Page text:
The words for family members in Nihongo depends on the speaker. For example, if you’re talking about your own mother, you call her Haha, but if you talking about other person’s mother, you call her Okaasan.
- Chichi (Your Own Father)
- Utousan (Other Persons Father)
- Haha (Your Own Mother)
- Okaasan (Other Persons Mother)
- Ani (Your Own Elder Brother)
- Oniisan (Other Persons Elder Brother)
- Ane (Your Own Elder Sister)
- Oneesan (Other Persons Elder Sister)
- Otouto (Your Own Younger Brother)
- Otoutosan (Other Persons Younger Brother)
- Imouto (Your Own Younger Sister)
- Imoutosan (Other Persons Younger Sister)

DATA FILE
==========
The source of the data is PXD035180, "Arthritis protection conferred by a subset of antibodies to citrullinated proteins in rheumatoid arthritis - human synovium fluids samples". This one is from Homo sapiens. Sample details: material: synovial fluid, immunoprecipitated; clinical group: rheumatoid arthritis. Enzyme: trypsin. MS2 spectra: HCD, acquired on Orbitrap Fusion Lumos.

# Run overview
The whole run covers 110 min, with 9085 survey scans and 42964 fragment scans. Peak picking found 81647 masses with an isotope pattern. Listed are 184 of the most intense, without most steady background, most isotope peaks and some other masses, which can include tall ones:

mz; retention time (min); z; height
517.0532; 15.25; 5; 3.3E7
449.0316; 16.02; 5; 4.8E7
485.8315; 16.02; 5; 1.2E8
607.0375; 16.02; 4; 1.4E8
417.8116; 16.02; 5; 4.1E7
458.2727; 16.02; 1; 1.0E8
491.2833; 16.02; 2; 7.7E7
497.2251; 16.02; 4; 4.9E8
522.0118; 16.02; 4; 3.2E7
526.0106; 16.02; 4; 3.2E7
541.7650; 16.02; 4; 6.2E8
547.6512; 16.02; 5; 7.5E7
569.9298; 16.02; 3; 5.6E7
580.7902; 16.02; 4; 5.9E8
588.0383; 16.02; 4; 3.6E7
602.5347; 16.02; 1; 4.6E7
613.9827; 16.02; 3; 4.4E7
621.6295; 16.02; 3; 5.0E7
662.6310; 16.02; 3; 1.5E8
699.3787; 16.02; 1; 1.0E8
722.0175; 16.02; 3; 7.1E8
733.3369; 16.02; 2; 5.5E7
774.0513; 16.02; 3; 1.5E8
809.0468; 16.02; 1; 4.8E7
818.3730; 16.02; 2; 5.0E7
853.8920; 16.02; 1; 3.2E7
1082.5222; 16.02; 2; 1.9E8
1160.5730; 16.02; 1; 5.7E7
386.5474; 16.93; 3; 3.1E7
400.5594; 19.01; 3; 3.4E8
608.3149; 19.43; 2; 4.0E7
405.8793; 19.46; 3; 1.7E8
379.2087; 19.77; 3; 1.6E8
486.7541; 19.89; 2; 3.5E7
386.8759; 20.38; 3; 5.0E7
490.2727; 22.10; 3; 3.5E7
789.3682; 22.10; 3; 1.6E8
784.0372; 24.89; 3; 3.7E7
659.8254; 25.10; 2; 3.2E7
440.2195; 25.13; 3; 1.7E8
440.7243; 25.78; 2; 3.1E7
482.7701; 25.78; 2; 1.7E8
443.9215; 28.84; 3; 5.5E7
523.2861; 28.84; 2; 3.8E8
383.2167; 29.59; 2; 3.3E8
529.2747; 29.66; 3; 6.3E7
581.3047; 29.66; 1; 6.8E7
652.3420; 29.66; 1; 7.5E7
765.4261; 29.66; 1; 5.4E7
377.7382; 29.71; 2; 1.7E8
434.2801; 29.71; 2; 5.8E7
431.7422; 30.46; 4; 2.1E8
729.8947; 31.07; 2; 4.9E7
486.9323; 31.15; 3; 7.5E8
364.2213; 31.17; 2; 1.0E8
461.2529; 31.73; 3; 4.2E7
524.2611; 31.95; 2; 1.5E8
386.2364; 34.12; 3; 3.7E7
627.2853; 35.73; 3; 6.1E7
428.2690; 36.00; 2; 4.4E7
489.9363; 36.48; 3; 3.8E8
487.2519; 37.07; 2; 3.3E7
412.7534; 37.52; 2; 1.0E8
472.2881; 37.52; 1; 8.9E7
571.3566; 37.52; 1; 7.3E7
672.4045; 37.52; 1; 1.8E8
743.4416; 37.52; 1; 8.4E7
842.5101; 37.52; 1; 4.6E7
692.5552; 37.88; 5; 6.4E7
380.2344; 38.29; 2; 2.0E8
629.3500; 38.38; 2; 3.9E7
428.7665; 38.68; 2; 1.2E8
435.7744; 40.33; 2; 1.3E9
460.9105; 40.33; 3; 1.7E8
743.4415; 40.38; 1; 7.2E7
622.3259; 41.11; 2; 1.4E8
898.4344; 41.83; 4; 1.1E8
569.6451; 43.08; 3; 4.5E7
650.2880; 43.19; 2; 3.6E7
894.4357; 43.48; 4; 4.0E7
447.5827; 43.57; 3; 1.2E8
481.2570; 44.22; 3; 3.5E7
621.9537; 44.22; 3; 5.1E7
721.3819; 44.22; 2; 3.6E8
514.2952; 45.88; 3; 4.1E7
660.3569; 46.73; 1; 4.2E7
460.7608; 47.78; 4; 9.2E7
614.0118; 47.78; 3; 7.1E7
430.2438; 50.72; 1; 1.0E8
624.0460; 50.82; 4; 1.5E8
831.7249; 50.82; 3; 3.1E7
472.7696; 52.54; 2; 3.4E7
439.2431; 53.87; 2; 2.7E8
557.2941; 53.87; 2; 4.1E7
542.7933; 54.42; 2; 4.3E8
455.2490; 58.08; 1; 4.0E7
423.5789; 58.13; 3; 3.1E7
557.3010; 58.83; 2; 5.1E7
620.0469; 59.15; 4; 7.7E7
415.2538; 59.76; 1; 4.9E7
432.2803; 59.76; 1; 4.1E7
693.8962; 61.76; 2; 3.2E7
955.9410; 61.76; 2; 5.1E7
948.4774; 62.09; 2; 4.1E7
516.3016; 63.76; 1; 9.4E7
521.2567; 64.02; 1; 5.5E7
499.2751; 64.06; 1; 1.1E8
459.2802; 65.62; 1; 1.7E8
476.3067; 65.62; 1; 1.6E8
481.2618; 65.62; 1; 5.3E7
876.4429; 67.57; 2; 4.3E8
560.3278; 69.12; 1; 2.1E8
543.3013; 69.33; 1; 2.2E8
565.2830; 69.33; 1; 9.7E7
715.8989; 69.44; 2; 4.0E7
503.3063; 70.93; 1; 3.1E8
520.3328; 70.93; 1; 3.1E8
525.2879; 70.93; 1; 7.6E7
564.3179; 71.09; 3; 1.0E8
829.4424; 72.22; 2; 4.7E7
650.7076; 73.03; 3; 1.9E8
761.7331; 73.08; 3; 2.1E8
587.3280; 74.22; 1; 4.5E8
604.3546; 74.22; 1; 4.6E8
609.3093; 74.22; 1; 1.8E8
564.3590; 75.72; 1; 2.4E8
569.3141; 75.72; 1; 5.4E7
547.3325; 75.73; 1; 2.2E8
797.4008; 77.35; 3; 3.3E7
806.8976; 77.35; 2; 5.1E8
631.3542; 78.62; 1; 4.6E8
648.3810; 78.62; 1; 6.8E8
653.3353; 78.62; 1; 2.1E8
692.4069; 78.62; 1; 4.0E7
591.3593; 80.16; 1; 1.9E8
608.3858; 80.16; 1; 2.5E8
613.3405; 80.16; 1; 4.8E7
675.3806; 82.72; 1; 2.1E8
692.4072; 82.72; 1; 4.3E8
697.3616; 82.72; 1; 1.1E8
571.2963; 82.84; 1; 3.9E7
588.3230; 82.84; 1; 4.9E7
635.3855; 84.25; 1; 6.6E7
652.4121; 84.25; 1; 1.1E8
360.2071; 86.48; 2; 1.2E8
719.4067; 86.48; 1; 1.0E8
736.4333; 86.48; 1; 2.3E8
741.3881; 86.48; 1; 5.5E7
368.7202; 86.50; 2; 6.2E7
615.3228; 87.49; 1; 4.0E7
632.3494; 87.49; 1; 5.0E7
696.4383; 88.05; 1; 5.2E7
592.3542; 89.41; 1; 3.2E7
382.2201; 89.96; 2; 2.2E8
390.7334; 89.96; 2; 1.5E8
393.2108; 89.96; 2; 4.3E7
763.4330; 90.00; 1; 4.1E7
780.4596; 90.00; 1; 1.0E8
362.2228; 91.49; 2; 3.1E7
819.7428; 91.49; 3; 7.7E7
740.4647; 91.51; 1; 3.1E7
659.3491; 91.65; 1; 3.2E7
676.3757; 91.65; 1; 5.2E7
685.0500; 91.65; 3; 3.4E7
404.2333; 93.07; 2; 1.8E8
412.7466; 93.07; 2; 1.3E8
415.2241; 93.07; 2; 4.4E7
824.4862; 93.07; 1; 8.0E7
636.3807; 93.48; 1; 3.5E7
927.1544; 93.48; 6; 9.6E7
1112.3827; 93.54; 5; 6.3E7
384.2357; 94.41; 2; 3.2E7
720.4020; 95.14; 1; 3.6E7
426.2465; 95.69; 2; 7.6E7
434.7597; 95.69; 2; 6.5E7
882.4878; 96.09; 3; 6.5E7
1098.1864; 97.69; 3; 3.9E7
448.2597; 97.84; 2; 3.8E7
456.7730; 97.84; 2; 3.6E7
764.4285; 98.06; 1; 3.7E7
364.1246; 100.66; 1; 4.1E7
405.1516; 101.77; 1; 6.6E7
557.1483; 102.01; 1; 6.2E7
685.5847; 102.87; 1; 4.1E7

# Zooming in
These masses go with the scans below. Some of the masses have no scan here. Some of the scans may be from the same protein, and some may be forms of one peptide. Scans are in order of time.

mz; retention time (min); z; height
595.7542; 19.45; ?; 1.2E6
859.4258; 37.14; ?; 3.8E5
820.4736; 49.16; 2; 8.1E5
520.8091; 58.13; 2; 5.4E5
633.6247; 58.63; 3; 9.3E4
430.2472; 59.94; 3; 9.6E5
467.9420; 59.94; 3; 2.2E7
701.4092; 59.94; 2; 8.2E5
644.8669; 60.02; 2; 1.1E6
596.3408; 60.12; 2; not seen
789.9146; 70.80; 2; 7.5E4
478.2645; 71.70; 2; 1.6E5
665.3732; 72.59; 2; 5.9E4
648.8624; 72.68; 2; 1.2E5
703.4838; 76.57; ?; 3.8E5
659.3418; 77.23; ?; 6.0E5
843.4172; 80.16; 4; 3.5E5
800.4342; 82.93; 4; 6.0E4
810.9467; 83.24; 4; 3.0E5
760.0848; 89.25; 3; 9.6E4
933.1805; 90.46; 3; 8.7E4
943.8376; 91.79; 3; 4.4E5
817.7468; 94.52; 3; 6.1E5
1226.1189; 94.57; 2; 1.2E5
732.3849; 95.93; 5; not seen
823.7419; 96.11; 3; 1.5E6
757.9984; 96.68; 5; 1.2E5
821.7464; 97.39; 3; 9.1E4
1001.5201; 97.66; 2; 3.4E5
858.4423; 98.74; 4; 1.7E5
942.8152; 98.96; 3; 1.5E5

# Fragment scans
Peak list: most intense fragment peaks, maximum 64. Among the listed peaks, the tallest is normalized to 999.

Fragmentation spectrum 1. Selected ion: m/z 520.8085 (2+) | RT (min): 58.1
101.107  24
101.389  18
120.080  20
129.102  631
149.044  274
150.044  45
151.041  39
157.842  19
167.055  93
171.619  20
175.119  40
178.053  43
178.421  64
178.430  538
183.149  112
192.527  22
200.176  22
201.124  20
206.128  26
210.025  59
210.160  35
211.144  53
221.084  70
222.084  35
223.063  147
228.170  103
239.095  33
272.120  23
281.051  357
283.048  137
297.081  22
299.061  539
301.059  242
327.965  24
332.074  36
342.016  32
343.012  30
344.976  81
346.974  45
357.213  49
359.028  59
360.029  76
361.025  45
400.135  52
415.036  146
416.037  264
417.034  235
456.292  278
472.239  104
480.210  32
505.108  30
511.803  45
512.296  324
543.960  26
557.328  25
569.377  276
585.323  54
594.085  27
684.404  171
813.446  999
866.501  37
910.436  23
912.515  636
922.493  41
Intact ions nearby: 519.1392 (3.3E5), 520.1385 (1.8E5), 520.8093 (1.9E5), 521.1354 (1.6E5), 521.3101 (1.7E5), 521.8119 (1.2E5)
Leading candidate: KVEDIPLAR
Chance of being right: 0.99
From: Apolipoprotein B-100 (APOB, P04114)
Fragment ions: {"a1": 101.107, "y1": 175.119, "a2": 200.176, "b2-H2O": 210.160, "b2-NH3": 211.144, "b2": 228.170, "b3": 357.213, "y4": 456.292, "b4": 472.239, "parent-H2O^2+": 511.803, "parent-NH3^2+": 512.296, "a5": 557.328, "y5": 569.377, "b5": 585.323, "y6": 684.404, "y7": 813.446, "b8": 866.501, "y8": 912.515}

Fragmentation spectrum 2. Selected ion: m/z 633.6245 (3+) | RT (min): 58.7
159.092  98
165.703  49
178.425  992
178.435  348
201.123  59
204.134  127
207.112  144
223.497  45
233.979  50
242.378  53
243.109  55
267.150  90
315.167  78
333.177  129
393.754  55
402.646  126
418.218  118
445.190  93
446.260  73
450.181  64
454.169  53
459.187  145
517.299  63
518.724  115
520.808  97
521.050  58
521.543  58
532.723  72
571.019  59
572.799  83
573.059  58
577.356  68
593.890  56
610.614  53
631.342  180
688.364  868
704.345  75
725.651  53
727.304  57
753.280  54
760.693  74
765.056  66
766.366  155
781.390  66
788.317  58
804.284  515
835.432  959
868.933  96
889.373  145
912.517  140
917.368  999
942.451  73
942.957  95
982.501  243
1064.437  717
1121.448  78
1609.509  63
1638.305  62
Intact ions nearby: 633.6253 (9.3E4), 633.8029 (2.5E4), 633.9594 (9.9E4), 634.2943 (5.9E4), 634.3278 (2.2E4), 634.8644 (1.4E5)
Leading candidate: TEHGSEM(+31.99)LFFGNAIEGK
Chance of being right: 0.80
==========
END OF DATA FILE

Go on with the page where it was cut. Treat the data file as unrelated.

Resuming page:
So much about family members. In Japan, conversation is usually to started by stating the weather condition. By the way, weather in Japanese is tenki. So if you want to start a conversation with a Japanese, its ok to say, II o-tenki desune. This means “Nice weather, isn’t it?”
After a long day out of home, we usually say Im home when we come back. Just to add a little variation in daily routine, we could say Tadaima instead. The proper response to this is Okaerinasai meaning Welcome Home.
Ittemairimasu. Arigatou Gozaimasu.
Live and let live, enjoy life to the fullest.